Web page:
Friday, December 9, 2016

Improving your Royal Enfield four-speed shift linkage

The nylon shift linkage bushings, new (left) and used, and the bronze bushing
(with a flange) I used to replace them in my left-shift Royal Enfield Bullet.
Part 2

I've called it "the worst part of a Royal Enfield."

Lucky for you that you probably will never have to replace Part No. 113066. That's because, unless you have a Royal Enfield Bullet imported to the United States in the 1990s with the left-shift, four-speed Albion transmission, your motorcycle doesn't have it.

No. 113066 is a nylon bushing that helps hold together the crummy shift linkage behind and below the transmission on these Royal Enfields. The linkage transfers shifting from the right — where Redditch put it and Madras kept it on Bullets that stayed in India — to the left, where the U.S. Department of Transportation required it be.

Being essentially just a bit of plastic, these bushings eventually succumb to heat, oil, dirt and wear. Shifting, already sloppy because of the complicated linkage, gets worse. My experience is that first gear disappears, forcing you to make second-gear starts to get home.

More bad news: those little white nylon bushings (you need two of them) are now out of stock at Classic Motorworks and Hitchcock's Motorcycles. The new Royal Enfield North America isn't likely to bother offering 50-cent pieces of nylon that fit only Royal Enfields sold before its time.

Fifty cents? I would have paid $25 apiece for the little buggers, rather than have my Bullet become a very large and stationary garage ornament. Sooner or later, all the U.S. Royal Enfields with the left-shift bodge will become motionless thanks to Part No. 113066 wearing out.

The bronze bushings I purchased to replace the stock nylon bushings.
They cost me $1.31 each. Hopefully I'll never need to replace them.
So here's what I did. I replaced the little nylon losers with stout looking bronze bushings, purchased from Miller Bearings for a buck-thirty each. These have a flange, which will eliminate the need for one of the washers used in the stock linkage, eliminating some wiggle motion. The stock center pivot pins fit into the bronze bushings perfectly.

The metal bushings, Part No. EF060808, are a bit bigger, requiring that I enlarge the holes in the linkage arms slightly. But that was OK because it was a chance to make the holes the tightest fit possible for the bushings, eliminating more of the monkey motion in the linkage.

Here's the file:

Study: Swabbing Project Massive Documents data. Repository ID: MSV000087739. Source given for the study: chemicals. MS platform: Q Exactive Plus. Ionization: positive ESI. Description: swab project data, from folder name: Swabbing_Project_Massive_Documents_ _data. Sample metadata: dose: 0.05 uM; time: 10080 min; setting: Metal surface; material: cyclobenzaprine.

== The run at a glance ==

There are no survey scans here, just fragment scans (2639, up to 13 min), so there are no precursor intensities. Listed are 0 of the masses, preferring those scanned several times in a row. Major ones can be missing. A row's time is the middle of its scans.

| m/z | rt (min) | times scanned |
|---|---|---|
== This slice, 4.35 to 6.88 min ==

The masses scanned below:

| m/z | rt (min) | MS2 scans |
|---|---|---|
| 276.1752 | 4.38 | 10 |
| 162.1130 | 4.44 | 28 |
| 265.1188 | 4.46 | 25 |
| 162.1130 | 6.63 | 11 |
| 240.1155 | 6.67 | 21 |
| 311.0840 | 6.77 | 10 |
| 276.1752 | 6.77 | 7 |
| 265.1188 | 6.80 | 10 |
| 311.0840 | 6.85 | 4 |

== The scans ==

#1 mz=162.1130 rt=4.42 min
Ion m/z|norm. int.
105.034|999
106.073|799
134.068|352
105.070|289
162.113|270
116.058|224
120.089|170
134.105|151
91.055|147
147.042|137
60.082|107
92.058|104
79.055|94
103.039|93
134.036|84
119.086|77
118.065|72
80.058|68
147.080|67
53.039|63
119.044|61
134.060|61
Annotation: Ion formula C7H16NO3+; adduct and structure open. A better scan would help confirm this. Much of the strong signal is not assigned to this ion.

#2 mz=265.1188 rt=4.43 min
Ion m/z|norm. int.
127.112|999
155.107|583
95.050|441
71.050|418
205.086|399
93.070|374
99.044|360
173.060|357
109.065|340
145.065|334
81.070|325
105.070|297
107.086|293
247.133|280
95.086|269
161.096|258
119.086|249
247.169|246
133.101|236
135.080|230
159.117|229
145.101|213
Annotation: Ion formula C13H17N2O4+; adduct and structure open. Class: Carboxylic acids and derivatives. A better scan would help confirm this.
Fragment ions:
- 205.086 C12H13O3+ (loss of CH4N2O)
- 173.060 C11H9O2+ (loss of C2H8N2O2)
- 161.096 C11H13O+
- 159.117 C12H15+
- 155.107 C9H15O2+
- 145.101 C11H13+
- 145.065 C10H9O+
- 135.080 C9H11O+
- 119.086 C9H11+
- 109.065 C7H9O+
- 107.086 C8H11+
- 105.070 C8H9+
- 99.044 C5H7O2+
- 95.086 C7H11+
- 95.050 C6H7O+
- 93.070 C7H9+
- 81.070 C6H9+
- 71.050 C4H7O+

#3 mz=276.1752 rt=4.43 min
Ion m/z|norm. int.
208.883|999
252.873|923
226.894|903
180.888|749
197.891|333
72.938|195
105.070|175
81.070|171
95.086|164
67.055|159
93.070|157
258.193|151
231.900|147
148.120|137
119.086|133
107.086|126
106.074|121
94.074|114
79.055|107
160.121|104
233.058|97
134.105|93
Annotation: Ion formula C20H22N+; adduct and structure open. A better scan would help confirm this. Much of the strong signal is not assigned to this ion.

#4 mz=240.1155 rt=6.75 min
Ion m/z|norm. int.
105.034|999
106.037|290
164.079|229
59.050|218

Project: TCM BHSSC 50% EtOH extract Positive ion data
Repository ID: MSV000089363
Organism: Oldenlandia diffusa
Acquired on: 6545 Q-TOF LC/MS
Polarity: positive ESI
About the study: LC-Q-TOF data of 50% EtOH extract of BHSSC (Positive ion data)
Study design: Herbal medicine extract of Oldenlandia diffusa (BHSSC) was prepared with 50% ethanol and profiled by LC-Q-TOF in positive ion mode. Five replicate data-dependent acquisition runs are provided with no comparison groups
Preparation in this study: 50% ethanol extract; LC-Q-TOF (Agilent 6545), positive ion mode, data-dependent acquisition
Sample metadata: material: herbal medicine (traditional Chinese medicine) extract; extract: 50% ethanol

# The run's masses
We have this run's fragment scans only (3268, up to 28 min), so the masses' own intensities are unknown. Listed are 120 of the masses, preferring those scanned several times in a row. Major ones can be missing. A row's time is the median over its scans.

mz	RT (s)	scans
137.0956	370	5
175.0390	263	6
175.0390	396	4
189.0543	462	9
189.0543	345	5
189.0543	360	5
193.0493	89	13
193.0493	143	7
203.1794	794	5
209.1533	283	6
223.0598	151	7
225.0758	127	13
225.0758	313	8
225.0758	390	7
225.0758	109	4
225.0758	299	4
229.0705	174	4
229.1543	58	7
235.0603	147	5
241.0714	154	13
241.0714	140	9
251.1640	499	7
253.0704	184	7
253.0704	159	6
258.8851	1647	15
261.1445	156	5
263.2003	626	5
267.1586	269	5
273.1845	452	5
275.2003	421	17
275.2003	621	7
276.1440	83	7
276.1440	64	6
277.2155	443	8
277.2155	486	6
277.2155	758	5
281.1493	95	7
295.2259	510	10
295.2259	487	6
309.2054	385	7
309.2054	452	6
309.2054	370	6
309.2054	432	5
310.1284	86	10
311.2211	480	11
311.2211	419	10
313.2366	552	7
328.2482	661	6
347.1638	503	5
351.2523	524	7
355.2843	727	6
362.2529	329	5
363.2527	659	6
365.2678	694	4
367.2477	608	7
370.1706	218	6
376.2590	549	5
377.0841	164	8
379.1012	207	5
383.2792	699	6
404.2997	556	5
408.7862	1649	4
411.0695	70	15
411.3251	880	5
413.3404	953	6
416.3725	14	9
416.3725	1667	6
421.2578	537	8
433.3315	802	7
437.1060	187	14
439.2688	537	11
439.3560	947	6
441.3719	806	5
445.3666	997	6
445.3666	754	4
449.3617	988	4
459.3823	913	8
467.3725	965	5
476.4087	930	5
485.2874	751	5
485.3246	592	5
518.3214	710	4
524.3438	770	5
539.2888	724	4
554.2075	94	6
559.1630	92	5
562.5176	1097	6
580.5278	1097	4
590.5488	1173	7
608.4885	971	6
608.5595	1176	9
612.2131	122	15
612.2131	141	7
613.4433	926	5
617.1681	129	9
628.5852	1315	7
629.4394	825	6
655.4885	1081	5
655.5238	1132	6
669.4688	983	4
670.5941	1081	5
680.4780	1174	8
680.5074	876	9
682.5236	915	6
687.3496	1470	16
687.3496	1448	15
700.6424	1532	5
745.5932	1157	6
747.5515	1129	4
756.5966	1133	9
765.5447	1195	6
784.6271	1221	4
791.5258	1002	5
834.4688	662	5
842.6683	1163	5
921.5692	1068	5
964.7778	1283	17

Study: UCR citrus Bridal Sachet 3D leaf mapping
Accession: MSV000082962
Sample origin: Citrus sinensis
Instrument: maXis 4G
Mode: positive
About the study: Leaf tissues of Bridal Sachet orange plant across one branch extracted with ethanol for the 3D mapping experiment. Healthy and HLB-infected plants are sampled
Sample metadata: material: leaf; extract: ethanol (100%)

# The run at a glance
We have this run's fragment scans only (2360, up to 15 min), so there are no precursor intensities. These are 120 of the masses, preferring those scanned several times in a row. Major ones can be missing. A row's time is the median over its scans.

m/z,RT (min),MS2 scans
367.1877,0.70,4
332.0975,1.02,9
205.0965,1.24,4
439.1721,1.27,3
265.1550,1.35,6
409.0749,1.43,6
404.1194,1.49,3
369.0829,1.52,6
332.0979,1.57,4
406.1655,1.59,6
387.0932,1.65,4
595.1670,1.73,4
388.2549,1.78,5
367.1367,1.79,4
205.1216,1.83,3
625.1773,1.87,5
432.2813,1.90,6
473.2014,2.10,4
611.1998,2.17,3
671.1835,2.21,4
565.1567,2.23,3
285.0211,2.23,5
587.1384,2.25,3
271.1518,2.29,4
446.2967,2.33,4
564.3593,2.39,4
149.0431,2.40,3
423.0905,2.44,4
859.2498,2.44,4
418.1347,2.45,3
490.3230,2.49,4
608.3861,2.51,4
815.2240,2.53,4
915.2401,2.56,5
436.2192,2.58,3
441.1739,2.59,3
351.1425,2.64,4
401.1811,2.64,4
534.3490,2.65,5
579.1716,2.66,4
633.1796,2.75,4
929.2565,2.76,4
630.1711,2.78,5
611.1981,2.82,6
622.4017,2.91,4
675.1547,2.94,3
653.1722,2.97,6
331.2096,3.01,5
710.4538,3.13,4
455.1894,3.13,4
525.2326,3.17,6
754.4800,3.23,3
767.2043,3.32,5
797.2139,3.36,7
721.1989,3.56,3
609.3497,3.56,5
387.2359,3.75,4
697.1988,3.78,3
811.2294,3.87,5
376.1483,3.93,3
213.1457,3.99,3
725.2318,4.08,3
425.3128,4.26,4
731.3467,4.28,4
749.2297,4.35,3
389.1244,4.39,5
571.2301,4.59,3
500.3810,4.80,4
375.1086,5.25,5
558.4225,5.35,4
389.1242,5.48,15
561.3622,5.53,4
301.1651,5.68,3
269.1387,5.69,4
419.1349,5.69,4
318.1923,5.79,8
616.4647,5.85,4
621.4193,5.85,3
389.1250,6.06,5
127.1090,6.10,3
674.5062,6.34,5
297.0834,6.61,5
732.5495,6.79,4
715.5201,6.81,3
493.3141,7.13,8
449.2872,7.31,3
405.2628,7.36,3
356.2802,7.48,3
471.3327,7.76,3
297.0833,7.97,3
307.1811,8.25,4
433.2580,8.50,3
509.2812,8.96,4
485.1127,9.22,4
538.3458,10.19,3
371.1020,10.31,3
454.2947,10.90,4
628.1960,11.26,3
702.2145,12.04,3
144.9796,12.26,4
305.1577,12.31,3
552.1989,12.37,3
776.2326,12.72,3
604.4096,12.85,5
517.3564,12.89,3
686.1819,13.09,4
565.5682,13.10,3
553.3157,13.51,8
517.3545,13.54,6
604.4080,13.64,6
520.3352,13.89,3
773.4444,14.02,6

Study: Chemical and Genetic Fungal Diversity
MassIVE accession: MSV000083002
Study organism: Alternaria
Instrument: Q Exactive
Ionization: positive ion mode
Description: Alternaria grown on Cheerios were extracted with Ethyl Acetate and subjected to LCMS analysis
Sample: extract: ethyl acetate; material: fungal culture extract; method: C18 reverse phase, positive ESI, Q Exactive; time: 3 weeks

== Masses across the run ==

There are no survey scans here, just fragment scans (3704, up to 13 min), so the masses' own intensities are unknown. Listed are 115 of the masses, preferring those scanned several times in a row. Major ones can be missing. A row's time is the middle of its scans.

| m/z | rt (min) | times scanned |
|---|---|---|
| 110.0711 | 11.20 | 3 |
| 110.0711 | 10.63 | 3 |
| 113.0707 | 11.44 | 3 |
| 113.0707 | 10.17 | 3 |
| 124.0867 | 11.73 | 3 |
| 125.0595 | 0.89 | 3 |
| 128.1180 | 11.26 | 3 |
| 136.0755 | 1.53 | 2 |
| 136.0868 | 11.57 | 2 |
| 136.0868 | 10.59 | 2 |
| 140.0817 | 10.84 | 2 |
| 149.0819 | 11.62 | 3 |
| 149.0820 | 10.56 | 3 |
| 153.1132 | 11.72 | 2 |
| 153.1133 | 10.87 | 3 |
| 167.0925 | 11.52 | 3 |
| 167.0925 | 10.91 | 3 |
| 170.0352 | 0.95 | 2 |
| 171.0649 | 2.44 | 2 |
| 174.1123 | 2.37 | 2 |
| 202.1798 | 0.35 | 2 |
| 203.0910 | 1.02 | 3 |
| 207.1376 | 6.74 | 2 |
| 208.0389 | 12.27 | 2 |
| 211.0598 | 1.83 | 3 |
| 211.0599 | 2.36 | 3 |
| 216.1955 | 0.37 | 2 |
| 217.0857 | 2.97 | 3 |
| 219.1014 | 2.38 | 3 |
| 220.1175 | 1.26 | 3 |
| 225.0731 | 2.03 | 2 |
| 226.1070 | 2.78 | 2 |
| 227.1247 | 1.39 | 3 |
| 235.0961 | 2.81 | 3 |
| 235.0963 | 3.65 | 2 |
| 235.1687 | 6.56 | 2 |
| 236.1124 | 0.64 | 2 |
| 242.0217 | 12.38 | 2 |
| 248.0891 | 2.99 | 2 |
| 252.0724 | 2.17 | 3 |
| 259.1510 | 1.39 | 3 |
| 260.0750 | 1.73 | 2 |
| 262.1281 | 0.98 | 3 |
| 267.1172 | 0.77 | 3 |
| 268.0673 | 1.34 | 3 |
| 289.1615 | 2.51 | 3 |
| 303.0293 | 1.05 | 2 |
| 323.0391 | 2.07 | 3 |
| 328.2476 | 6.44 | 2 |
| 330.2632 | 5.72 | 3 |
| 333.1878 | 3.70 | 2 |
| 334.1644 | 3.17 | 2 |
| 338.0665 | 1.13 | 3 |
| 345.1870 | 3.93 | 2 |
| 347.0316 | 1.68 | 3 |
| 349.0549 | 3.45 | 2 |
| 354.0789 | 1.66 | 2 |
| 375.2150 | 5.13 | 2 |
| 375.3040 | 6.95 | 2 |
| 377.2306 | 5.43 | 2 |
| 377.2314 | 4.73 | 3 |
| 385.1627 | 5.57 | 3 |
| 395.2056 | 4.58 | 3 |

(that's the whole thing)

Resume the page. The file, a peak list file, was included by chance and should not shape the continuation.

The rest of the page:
Remove the rear wheel to ease access to the bolt holding
the top of the shift linkage to the crossover mechanism,
then "fish out" the linkage without removing the primary covers.
Yeah — but only some of the wasted motion was eliminated. Here's why:

Once you fish the linkage out from behind the inner primary case, you'll be confronted with a very sorry looking piece of homemade wishful thinking. The arms are crudely made, to say the least, and they are held together by cotter pins. This mechanism is never going to give precision results.

No need to remove the lowest arm of the linkage as you can
reach it under the primary. I had to file the holes to get
the bronze bushings to fit (yes, this link has a mystery extra hole).
But I'm not in this to prove I'm a better engineer than Dilbert. I just want the motorcycle to move under its own power.

So the fact that my new bushings are metal instead of plastic, have a flange the nylon ones didn't, and fit precisely in their custom filed holes, is the best I can do.

Bronze bushing in place holding the top two arms together.
Flange eliminates the washer usually needed under the cotter pin.
I re-used the stock center pivot pins, which have a flange of their own
holding things together on the other side.
Oh. And I even used brand new cotter pins. Talk about your Brough Superior workmanship!

So, did it work? Does my Royal Enfield now snap from gear-to-gear with a smart salute?

Well. No. But it does change gears, if I'm careful and patient.

In other words, the metal bushings are not noticeably better than the old nylon ones at insuring accurate shifting. But perhaps they will not need to be replaced as often. I hope so.

Follow along in coming episodes as I continue to address the woes of "the bodge" with my own admittedly amateurish efforts to improve it.

Part 1: Improving the gearshift action.

Part 3: Improving the linkage connection to the gearbox.

Part 4: Improving the linkage fit.


  1. Anonymous12/09/2016

    A "cob-job" doesn't negate a "bodge-job." Get the right side conversion kit or a new left side 5 speed tranny. Either way, you'll be happier riding it and have a far easier time when it's time to sell it.

  2. Scaleyback12/12/2016

    You certainly didn't 'beat about the bush' on this article then!

  3. Anonymous3/23/2017

    I did a similar mod on my 2000 Bullet and the difference is amazing!I got 3/8 x 1/2 bronze bushes at Ace Hardware and spent time drilling and fitting the linkage with 3/8 lock nuts and bolts with thin brass washers. I turned the nuts and bolt heads thinner on the lathe for clearance and adjusted the side play and tolerances by lapping on 400 grit. Blue Loctite secures it all. I can almost find neutral while stopped and at any speed can change gears freely. I might try to find a castoff LH linkage as a backup just in case, but I'll skip the $$$ RH conversion.

    1. I like the idea of using bolts and nuts instead of cotter pins. And, like you, I would like to round up a spare LH linkage. I could modify and improve it at leisure instead of having to take the bike out of service.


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